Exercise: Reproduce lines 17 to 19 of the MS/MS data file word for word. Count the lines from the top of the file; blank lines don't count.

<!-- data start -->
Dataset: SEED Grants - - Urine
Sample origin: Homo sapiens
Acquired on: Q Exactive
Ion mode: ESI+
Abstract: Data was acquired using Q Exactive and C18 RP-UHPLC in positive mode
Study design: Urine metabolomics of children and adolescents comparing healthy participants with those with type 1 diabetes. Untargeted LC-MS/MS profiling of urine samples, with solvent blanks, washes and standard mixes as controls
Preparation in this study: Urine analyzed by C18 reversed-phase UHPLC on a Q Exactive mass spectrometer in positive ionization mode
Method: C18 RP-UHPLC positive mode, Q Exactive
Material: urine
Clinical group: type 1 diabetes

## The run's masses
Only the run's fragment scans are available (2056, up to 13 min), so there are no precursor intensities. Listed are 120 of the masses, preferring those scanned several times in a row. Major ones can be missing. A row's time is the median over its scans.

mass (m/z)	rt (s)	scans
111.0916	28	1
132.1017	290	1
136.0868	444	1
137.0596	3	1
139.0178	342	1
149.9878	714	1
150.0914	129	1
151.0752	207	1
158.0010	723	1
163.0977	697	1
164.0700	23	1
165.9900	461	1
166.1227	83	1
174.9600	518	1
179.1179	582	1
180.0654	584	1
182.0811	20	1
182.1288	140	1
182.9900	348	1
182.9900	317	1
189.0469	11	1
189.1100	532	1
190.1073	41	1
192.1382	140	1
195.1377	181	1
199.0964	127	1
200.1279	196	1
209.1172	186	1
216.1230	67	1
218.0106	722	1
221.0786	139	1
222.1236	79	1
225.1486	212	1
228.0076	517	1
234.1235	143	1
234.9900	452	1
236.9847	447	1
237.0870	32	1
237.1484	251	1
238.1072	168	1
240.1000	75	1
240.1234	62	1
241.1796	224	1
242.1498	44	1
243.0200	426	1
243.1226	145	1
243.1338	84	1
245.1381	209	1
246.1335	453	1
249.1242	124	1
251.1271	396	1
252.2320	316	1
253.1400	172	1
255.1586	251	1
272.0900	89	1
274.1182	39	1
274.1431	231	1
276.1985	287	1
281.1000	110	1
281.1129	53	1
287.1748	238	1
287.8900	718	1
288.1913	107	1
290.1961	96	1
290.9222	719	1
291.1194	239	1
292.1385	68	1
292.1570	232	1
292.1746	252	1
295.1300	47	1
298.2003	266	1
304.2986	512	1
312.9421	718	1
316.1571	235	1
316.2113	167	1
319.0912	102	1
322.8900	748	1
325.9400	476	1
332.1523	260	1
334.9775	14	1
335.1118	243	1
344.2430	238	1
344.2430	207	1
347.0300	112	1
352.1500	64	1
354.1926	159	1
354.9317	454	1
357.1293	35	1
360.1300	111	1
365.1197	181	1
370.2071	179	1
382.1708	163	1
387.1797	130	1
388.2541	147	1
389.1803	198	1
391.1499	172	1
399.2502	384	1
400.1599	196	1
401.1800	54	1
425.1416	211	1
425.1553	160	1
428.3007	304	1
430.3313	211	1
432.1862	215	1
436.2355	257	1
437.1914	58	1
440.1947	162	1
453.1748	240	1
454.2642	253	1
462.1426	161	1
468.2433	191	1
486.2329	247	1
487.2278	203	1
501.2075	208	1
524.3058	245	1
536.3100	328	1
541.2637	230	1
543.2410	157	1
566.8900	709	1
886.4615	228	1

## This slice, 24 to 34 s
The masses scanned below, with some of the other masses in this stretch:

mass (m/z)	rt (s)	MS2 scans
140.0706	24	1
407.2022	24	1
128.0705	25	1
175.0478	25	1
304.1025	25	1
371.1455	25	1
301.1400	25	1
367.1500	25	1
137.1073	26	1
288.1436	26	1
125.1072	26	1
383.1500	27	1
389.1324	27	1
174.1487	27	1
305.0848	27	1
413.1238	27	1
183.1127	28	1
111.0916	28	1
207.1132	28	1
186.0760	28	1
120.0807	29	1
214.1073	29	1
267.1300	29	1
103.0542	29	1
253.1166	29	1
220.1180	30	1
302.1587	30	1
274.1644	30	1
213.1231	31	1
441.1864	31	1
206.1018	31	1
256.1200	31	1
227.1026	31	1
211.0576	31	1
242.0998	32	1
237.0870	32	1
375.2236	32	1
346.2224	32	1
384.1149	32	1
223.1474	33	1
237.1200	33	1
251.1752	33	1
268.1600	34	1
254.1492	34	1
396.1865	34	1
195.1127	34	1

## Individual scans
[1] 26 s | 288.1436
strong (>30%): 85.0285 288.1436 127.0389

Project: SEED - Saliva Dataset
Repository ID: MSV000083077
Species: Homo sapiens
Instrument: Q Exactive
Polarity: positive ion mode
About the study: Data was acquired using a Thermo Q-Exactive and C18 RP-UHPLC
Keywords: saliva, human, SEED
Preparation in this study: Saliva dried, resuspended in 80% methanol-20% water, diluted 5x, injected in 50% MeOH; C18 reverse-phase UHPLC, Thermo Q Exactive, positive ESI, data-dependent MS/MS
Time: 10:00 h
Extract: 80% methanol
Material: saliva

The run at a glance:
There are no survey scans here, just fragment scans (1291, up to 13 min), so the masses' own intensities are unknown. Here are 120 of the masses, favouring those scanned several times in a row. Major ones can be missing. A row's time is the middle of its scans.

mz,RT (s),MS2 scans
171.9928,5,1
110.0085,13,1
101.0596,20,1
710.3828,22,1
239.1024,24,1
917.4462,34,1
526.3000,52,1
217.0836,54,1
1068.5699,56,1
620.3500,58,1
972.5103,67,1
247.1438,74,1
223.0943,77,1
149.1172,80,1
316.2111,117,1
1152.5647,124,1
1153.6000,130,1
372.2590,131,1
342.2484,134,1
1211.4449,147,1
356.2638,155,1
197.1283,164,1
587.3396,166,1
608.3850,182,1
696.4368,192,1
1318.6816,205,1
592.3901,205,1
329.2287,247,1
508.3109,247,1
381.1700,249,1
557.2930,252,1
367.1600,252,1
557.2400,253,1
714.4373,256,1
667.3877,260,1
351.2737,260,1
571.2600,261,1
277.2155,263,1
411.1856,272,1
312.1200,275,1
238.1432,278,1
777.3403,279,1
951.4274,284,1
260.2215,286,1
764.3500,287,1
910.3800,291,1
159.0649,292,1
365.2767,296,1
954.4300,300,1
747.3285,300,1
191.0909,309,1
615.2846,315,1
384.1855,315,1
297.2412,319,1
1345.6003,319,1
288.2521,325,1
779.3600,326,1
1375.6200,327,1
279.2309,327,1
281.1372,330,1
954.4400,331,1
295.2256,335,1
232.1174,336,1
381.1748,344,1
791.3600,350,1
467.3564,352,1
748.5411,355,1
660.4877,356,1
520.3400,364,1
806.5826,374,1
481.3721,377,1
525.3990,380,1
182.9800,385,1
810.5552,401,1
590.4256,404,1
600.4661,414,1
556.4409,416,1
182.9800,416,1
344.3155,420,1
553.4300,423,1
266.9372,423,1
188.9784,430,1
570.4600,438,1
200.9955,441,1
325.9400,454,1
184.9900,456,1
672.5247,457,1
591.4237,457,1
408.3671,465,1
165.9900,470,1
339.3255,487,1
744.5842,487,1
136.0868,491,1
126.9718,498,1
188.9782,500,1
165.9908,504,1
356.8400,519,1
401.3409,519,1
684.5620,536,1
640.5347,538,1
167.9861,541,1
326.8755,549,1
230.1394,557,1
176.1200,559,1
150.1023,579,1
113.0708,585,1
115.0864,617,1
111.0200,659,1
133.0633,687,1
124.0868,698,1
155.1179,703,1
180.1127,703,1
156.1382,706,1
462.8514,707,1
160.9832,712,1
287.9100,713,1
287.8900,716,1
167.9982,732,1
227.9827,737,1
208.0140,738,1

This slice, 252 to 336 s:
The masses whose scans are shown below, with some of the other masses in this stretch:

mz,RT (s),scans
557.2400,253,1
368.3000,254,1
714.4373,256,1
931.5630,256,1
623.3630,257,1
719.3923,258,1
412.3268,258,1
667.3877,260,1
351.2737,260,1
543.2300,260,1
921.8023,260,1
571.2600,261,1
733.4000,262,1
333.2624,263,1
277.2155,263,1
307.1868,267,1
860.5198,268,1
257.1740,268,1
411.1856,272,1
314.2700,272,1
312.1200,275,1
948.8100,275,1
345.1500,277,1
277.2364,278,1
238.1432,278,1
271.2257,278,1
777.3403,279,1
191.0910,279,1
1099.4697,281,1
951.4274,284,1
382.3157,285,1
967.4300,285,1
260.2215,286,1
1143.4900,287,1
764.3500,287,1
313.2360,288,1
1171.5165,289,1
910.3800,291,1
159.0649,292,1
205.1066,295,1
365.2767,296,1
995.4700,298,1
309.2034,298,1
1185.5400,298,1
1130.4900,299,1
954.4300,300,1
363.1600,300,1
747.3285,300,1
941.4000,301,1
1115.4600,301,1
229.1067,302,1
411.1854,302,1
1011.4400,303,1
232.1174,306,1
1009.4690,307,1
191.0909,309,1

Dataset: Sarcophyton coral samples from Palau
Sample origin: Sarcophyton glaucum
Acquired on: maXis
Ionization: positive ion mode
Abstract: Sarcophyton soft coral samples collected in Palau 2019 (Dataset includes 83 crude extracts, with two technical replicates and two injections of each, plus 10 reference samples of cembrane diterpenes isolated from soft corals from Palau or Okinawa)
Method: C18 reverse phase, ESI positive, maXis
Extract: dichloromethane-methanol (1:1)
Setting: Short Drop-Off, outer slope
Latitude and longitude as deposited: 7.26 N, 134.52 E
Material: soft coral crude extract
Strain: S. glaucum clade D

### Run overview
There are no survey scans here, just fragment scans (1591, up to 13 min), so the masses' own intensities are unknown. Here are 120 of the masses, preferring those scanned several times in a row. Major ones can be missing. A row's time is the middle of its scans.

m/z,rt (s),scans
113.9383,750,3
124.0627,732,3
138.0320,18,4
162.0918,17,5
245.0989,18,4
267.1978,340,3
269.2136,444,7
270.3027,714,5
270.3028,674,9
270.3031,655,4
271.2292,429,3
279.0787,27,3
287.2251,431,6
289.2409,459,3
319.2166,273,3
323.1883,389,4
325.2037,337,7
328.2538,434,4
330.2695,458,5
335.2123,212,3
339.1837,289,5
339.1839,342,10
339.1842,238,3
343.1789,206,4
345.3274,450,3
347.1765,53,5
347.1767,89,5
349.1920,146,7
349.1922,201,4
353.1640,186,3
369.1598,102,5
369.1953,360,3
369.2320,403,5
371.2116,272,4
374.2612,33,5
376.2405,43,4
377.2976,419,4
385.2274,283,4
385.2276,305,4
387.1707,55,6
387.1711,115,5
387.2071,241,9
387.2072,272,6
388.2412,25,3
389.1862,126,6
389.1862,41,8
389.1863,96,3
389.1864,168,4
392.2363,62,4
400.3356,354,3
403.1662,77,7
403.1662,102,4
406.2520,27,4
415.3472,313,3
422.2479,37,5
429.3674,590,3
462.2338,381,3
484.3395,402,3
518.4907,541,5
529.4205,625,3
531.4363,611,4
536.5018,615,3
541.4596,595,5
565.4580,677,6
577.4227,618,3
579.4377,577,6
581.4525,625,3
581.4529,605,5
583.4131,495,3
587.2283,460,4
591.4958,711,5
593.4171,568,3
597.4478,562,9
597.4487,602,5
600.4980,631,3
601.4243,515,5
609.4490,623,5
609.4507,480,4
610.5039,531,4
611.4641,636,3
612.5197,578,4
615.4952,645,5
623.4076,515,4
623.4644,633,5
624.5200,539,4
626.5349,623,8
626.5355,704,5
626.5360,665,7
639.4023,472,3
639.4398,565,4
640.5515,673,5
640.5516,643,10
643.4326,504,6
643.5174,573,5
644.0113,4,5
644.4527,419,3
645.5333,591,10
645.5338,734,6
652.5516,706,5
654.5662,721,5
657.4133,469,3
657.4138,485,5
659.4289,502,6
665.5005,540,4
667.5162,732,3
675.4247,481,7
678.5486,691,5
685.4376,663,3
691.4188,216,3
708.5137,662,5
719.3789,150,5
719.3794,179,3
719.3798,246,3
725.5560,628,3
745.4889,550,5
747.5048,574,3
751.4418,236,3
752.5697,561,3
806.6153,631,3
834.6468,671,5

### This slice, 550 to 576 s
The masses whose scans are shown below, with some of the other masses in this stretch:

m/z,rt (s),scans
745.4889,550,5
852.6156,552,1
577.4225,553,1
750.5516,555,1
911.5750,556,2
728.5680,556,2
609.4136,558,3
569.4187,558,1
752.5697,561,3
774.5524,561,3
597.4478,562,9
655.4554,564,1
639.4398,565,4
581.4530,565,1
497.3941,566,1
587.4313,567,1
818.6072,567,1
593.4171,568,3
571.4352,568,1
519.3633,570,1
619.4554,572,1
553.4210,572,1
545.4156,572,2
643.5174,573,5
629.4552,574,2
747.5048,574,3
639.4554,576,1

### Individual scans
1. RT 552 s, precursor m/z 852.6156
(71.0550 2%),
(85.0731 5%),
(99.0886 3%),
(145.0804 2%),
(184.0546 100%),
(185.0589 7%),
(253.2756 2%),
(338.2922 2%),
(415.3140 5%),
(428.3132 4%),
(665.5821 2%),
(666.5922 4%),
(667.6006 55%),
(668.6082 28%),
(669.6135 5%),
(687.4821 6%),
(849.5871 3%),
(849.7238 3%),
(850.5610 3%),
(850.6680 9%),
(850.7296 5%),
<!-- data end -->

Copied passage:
137.0596	3	1
139.0178	342	1
149.9878	714	1